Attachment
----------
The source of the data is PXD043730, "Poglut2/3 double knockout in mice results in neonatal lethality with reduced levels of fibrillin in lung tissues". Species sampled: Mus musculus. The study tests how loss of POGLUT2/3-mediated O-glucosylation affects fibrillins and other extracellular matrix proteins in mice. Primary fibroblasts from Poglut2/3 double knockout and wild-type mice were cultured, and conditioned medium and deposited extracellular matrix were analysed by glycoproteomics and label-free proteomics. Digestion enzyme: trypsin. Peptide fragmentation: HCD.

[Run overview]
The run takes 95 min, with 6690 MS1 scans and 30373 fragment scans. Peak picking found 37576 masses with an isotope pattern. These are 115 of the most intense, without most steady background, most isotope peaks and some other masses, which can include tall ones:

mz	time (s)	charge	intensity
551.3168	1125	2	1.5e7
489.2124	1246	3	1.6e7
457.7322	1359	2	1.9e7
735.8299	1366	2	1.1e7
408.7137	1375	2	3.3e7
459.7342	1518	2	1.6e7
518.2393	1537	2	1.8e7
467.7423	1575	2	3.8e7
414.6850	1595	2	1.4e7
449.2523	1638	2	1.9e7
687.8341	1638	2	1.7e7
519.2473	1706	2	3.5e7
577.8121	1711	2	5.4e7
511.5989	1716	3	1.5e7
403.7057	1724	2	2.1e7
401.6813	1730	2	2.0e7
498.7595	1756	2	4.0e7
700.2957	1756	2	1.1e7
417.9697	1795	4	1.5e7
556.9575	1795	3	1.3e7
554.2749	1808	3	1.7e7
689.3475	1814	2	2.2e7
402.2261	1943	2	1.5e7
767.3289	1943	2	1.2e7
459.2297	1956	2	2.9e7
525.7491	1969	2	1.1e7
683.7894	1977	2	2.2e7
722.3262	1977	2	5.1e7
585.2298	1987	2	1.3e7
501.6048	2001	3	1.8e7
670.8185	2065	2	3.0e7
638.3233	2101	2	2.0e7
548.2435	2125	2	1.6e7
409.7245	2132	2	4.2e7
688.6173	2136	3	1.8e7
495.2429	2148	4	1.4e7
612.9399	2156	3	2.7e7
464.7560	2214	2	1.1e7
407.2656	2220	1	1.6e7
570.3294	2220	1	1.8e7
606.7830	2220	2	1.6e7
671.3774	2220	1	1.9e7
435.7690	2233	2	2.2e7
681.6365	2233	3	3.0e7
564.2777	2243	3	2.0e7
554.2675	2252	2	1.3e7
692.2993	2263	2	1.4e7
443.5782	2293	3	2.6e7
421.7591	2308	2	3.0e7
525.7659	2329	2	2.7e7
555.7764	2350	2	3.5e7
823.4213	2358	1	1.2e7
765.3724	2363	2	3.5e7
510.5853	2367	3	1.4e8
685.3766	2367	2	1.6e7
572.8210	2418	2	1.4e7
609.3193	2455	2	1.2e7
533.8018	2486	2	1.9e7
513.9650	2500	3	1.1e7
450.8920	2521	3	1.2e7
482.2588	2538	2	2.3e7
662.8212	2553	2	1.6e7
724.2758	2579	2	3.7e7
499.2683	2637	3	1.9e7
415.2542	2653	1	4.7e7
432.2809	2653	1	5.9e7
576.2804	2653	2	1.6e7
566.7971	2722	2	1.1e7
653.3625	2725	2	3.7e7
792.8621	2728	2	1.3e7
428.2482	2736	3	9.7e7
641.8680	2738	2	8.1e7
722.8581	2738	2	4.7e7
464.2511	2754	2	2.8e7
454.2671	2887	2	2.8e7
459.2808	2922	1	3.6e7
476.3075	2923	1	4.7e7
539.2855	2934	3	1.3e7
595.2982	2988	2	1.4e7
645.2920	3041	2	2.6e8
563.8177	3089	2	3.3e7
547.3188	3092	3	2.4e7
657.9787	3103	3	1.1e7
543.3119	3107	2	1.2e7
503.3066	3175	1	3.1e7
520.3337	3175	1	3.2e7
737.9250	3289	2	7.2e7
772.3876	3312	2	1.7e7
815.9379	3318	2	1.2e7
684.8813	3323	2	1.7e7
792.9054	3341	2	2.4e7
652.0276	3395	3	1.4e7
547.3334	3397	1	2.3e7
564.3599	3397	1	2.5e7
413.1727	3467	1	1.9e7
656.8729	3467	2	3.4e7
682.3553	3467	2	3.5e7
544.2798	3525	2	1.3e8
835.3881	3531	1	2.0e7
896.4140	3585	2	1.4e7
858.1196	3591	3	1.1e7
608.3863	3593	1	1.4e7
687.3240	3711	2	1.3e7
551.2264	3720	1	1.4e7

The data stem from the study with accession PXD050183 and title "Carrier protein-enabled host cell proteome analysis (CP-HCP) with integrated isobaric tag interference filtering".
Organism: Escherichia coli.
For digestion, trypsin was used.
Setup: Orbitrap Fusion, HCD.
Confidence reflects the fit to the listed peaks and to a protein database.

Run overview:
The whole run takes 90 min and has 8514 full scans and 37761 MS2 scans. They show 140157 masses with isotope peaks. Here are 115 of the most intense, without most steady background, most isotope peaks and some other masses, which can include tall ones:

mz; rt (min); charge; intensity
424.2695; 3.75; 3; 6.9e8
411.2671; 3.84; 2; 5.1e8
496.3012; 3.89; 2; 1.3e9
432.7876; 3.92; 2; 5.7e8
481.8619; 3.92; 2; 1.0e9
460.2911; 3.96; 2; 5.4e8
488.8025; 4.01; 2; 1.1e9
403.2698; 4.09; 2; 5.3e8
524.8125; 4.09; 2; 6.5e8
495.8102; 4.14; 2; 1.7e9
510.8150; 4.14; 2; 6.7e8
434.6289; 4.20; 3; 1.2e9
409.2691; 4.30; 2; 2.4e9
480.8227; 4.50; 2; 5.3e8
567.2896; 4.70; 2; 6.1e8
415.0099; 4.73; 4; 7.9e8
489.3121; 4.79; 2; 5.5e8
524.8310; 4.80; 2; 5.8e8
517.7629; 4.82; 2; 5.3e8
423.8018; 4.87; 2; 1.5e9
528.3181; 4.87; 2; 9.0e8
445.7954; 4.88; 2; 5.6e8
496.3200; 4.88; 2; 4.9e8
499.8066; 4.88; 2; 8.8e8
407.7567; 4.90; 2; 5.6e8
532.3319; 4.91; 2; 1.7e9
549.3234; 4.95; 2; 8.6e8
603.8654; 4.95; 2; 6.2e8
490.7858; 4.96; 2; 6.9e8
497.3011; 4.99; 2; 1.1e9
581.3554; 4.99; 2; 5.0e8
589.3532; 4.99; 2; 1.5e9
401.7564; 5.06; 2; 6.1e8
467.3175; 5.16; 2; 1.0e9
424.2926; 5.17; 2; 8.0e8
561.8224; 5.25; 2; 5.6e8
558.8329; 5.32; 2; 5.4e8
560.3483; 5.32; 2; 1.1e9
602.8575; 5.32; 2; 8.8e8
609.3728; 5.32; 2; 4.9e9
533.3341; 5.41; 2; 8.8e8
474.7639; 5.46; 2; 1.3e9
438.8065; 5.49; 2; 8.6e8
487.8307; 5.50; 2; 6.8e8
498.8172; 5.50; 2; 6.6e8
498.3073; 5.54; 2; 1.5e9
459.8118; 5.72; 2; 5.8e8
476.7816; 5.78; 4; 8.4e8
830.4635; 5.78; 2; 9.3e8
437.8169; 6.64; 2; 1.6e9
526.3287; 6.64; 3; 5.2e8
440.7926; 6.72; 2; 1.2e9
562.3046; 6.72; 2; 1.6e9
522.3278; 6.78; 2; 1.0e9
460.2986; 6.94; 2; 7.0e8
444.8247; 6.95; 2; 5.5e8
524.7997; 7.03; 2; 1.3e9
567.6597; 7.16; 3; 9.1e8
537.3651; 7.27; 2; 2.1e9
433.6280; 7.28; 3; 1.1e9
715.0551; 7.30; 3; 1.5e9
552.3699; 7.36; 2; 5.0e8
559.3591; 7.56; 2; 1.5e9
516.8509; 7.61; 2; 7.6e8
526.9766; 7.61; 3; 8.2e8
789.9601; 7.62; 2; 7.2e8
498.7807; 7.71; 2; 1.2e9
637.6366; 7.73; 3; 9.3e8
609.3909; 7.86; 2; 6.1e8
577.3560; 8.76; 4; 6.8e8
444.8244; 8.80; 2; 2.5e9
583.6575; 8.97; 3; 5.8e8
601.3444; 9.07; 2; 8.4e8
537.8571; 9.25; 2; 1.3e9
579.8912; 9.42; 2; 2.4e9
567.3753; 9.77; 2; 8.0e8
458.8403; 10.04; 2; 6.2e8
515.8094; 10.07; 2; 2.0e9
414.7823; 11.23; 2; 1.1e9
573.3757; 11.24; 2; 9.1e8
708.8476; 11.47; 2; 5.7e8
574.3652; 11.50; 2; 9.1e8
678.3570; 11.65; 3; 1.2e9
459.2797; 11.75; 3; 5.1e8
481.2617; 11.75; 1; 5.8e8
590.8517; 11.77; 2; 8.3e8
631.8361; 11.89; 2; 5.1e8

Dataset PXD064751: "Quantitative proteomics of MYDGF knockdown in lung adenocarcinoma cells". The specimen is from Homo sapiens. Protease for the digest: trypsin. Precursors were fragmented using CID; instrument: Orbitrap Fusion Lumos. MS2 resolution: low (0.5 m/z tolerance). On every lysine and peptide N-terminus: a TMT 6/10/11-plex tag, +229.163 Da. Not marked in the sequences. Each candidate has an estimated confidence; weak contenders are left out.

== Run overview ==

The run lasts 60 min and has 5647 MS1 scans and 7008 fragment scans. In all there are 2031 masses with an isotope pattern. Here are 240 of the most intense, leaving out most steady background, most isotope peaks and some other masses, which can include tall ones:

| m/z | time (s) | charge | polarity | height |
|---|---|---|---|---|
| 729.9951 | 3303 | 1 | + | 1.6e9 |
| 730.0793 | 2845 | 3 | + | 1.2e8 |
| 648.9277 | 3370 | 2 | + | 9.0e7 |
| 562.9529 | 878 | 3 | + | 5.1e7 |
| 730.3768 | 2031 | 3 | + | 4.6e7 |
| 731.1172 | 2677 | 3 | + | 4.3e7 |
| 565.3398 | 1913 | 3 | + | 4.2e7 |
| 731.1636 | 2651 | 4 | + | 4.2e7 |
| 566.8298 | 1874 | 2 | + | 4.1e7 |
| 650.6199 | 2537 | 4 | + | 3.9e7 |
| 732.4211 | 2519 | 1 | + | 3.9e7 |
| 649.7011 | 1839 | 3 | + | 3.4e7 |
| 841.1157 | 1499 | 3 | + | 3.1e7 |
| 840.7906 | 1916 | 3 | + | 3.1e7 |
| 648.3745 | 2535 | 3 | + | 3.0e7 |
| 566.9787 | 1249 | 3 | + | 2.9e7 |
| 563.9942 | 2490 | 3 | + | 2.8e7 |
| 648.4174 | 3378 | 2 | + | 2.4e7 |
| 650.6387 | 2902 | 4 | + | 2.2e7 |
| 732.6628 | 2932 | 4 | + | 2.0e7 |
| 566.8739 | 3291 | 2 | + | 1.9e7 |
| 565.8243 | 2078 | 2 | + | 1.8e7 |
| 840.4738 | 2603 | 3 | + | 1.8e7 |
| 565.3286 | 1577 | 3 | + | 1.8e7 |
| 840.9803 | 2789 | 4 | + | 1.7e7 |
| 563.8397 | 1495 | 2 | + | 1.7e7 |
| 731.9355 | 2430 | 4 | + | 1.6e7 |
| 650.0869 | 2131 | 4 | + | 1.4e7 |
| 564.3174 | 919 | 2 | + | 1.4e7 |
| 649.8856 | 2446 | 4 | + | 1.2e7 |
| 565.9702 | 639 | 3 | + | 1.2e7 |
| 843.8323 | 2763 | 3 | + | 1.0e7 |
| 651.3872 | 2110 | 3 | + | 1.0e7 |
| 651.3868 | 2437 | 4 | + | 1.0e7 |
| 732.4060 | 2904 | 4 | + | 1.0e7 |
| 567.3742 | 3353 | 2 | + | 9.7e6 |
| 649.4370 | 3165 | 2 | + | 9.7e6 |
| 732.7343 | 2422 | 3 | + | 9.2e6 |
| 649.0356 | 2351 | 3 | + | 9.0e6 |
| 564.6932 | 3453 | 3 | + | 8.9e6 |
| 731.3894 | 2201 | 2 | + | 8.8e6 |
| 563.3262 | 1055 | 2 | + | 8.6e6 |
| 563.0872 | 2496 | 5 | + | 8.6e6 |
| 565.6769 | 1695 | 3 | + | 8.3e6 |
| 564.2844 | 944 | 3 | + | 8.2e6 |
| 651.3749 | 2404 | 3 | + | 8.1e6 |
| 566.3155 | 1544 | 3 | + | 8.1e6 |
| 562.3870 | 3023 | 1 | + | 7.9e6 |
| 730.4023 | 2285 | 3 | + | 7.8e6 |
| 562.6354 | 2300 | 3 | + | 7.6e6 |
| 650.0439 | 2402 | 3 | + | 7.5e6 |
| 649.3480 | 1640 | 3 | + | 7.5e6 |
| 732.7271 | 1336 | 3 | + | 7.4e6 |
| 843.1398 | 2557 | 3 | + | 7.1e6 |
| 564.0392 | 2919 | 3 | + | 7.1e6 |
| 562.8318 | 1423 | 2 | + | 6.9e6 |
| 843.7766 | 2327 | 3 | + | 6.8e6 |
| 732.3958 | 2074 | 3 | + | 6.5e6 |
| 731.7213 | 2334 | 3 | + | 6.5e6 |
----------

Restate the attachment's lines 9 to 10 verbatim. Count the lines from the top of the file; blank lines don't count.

408.7137	1375	2	3.3e7
459.7342	1518	2	1.6e7